Every Chinese New Year (Lunar New Year) has multiple layers of traditional activities. From special foods to fireworks, staying up late and playing mahjong, but the biggest tradition is family, and let us not forget trying to get to wherever your family is located. As China grows richer its citizens have moved from rural hometowns to the big cities of Shanghai, Beijing and Shenzhen. The logistics of visiting the family over the holidays becomes a huge problem.
During a summer in law school I traveled to China and learned much about Chinese culture and traditions. A few years later, I moved to China in November 1997 to study Mandarin, leaving Jeff behind with the dog, cat and the job. I celebrated Thanksgiving, Christmas and New Years in Beijing with a classmate and his wife, but otherwise I felt alone. I lived in a student dorm filled with kids generally 10 years younger than me while I cramed Chinese into my brain. Beijing was very cold and filled with coal dust, and my head hurt as much as my heart. Basically I was lonely without my husband.
One day, mid January, I got a visit at the dorm from a stranger. He introduced himself as the brother in law of the high school girl exchange student that had lived a month with Jeff and I in Oregon the summer before. He explained to me that tradition dictated that I was a member of his family – because we hosted their daughter – therefore, I was invited to come spend Chinese New Year with them in Chengdu (the capitol of Sichuan Province). From my Chinese classes I’d learned the importance of the holiday and realized this was an offer I couldn’t refuse. I called my husband (this was in the era before Skype) and said we needed to find the money to pay for the tickets, and then I started to look for flights.
There was only 2 weeks before the holiday so I searched, I called, and I had friends call for tickets. All of the flights were booked. I went to travel agents and looked at the option of taking a train. I even tried to book business class tickets, the situation was grim. Walking past other travel agents, ones that served the local community rather than “wealthy” foreigners, I saw what the Chinese people have to do in order to get tickets. Lines (somewhat) out the door. People sleeping in the lobby of buildings several nights so not to lose place in line. I had given up all hope, knowing that if a Chinese national couldn’t get a ticket, there was no way I was going to. Three days before the holiday. I was freaked out, there was no way to get to Chengdu and I was about to offend this gracious family. Then, Brother in Law showed up again – plane tickets in hand.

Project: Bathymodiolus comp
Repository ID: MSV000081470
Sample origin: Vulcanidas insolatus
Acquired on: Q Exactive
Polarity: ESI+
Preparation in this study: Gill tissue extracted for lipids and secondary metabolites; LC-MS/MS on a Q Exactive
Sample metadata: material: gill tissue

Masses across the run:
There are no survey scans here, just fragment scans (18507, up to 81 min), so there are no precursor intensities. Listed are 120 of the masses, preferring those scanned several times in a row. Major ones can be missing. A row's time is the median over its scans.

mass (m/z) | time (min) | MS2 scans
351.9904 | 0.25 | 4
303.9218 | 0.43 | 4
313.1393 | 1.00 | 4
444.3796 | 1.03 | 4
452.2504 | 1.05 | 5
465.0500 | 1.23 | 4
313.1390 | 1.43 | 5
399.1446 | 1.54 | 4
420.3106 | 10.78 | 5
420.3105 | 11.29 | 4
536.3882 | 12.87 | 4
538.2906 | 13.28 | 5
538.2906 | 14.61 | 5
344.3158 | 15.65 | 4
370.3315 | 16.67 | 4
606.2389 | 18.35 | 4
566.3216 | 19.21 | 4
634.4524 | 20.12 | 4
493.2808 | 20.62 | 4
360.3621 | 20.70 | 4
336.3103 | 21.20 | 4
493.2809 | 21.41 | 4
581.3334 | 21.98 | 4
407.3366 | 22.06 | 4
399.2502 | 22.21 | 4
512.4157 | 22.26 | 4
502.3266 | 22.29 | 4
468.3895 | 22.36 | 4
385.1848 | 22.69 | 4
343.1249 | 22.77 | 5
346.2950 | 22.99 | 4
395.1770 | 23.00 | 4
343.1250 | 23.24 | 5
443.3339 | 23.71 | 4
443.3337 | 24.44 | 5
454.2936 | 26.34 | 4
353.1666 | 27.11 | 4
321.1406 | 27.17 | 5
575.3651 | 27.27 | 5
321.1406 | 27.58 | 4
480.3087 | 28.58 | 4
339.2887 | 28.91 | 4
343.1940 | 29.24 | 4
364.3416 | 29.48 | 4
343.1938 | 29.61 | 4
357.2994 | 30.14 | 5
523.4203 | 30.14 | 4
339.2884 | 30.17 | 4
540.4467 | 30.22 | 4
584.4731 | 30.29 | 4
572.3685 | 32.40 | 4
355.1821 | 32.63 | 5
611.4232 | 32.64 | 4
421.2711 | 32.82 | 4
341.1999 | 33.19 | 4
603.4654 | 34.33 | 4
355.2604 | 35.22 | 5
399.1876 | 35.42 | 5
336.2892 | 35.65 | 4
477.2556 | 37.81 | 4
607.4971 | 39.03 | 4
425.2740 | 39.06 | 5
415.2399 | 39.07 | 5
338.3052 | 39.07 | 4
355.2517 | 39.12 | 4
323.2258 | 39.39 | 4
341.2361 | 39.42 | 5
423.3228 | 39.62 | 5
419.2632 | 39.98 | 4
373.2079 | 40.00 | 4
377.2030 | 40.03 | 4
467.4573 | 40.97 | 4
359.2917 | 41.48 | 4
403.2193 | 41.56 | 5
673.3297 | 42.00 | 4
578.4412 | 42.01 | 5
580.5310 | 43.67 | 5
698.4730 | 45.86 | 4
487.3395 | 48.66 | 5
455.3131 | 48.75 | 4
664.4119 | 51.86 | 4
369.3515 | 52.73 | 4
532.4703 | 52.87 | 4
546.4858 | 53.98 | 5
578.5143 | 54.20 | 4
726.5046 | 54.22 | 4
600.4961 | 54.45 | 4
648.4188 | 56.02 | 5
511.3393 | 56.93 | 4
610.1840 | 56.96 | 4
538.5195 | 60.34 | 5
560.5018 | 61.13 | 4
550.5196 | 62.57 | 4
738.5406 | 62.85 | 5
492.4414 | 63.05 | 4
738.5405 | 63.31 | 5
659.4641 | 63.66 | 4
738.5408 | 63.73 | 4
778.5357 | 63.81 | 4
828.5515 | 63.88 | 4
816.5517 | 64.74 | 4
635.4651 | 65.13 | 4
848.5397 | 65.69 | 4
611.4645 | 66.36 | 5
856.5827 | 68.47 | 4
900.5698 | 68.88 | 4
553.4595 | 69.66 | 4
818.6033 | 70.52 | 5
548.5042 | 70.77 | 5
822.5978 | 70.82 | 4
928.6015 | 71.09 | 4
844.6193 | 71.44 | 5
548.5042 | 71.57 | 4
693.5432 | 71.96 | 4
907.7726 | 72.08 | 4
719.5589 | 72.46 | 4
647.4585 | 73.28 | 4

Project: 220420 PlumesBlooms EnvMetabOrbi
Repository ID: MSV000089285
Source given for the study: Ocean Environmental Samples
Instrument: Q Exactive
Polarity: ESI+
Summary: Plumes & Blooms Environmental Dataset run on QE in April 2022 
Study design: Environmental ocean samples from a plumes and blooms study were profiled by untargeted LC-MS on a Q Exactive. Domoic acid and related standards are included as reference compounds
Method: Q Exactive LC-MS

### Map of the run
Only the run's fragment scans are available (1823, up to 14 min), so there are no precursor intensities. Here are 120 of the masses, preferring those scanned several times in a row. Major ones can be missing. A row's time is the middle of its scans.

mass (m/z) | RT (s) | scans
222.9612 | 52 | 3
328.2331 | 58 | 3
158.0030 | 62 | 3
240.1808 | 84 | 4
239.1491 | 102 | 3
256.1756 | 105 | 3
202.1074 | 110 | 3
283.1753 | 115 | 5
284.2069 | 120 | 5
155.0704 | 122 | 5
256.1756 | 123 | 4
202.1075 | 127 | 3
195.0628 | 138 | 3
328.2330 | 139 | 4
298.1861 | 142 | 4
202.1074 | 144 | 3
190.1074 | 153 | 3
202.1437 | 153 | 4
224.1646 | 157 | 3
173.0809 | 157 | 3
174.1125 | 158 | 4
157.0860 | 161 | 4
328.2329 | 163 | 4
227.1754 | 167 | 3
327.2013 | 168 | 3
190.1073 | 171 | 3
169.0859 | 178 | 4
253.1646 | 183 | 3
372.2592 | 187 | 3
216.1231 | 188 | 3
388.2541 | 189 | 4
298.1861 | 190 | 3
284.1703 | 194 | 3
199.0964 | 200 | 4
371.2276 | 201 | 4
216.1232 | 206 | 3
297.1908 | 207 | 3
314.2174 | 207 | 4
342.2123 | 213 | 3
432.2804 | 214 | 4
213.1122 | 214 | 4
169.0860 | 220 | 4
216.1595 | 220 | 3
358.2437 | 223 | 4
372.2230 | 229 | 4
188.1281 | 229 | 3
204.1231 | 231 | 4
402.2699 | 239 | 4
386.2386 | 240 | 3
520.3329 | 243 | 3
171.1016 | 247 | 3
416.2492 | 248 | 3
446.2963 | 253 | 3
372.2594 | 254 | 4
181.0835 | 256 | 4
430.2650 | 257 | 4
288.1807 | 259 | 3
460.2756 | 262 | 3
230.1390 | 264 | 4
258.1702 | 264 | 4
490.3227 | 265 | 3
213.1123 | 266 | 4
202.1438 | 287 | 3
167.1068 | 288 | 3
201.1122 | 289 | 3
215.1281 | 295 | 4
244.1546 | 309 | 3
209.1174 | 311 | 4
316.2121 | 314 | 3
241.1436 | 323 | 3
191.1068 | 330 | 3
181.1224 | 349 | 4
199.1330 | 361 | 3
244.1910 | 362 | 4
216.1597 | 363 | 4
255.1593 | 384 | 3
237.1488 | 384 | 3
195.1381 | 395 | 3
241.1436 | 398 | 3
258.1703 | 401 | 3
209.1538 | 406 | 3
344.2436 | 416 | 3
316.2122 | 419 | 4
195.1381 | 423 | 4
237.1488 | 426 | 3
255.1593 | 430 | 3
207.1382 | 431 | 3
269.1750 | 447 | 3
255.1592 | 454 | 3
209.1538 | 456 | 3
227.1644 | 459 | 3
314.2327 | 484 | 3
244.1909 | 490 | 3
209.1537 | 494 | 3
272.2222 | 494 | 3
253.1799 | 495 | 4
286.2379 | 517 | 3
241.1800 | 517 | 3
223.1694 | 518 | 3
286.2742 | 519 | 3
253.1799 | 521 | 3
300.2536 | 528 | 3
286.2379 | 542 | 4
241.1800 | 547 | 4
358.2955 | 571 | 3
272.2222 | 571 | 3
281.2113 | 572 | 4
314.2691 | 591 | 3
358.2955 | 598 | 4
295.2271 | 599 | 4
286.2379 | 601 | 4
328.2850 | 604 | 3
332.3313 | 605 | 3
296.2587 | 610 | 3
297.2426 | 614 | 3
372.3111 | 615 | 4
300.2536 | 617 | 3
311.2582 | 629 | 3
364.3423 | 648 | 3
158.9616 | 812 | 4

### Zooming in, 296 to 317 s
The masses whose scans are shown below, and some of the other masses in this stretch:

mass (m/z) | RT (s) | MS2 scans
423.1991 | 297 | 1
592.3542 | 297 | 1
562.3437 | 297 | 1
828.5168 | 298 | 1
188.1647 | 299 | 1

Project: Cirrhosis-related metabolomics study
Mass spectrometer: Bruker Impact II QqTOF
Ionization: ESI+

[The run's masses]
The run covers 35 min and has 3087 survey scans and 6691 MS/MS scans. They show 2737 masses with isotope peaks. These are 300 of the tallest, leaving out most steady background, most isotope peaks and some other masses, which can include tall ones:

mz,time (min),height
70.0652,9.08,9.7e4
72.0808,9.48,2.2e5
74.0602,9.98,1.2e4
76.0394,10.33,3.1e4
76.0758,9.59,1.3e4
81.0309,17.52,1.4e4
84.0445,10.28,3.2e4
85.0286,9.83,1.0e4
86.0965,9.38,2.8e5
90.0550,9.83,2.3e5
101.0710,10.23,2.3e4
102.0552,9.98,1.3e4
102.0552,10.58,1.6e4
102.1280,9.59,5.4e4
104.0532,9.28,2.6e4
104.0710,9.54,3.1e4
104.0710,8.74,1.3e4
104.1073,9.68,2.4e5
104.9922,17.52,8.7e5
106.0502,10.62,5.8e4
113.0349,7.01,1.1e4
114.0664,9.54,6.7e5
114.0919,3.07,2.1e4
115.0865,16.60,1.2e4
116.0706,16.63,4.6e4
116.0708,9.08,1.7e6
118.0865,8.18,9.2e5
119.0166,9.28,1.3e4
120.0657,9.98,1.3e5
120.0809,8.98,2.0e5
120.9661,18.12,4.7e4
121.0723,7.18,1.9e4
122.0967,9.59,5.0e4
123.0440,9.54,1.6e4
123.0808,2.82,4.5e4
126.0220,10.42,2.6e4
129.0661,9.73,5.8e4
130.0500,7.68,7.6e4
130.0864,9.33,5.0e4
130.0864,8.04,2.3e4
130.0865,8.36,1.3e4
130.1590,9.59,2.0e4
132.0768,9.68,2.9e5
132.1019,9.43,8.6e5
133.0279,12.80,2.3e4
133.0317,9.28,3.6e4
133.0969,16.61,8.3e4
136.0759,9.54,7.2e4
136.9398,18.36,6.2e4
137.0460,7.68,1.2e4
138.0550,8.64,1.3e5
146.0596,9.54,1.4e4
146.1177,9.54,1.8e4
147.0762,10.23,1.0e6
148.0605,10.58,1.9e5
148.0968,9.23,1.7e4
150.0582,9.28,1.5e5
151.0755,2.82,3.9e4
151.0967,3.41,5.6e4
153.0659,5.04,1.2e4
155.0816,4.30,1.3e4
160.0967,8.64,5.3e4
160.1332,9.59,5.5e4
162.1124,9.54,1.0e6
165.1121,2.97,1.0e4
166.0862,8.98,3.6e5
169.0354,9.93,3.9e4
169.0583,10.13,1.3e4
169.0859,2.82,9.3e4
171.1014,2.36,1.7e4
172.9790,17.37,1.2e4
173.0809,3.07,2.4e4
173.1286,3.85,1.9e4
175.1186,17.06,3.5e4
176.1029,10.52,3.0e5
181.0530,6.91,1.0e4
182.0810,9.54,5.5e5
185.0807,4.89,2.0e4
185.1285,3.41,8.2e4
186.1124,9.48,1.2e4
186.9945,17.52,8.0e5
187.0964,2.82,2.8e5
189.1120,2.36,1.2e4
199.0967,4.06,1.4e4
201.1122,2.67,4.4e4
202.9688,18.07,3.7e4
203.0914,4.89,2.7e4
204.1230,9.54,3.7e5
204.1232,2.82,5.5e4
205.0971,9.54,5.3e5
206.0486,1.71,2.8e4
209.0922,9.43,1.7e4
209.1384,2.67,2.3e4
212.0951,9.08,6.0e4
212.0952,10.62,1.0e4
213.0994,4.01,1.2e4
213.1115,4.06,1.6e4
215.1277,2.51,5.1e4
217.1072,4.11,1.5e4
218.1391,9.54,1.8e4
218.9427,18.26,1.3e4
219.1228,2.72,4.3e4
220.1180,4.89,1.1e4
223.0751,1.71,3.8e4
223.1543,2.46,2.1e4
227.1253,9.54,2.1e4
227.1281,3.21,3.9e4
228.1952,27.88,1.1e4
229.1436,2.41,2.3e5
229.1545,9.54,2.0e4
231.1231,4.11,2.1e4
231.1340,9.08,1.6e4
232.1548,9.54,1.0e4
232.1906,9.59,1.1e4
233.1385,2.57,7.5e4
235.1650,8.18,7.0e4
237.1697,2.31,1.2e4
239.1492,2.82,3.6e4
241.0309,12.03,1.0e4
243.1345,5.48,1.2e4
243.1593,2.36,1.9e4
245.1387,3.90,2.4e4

After the drama of getting the tickets, and then getting to the Beijing Airport, I spy the plane on the tarmac and from there it all went even further downhill. The plane itself was a retired Soviet era Aeroflot jet, and for those of you old enough to recall, Aeroflot planes in the late 80’s did not have the best of safety records-and this was one that had been retired. Looking back I suspect that the plane was pulled out of the retirement hanger and that this was an “off the books” chartered flight. When I got on the plane, I took my seat and was horrified that everyone was smoking; it was shaping up to be a very long flight. Half way through take off, I realized why the seat in front of me was empty on the otherwise packed flight. It wasn’t because they couldn’t get enough people to fly (I am sure the jump-seats were sold to passengers and the flight attendants just stood) but because the chair was uncontrollably able to recline fully-as in all the way on my lap. It also folded (flopped) forward and made a great in-flight table. And then, there was the Karaoke and shots.
Half way through the flight the attendants stood up, grabbed microphones and started to sing Chinese pop songs, and, oh yes, drink like sailors. So there I was in disbelief when others jumped up, started standing in line to have a turn at Karaoke and a shot of Mao-tai (Chinese Rice Wine). The singing and drinking continued for at least an hour and then prizes were handed out, to the whole plane. I kick myself for not saving the in flight gift, as it was a hand towel, or more likely a bar towel. When we were preparing for landing, it was a mad dash, drunken flight trying to coral drunken passengers to get them to return to their seats. And the instant the wheels touched ground, everyone jumped up and started to pull bags out of the overhead bins, before we had even started to slow-okay a slight exaggeration-not everyone; I had an aisle seat and the guy next to me was forced to stay seated until finally he crawled over my legs as we rolled up to the terminal.
The rest of the week was filled with all types of misadventures and crazy fun, including high speed car races between Brother in Law (a Chengdu undercover police office I came to find out) and his cop buddies. Travel to Le Shan and a wicked case of La Du Zi. But, I went back to Beijing as a Sichuan Ren- as a Chinese family member having survived the best and worst of those traditions that make Chinese New Year an amazing experience. One I will never forget. Oh, and travel on Chinese New Year again? Never, I would much rather stay home.
This post is part of Photo Friday over at Delicious Baby. For more great blog posts check it out here.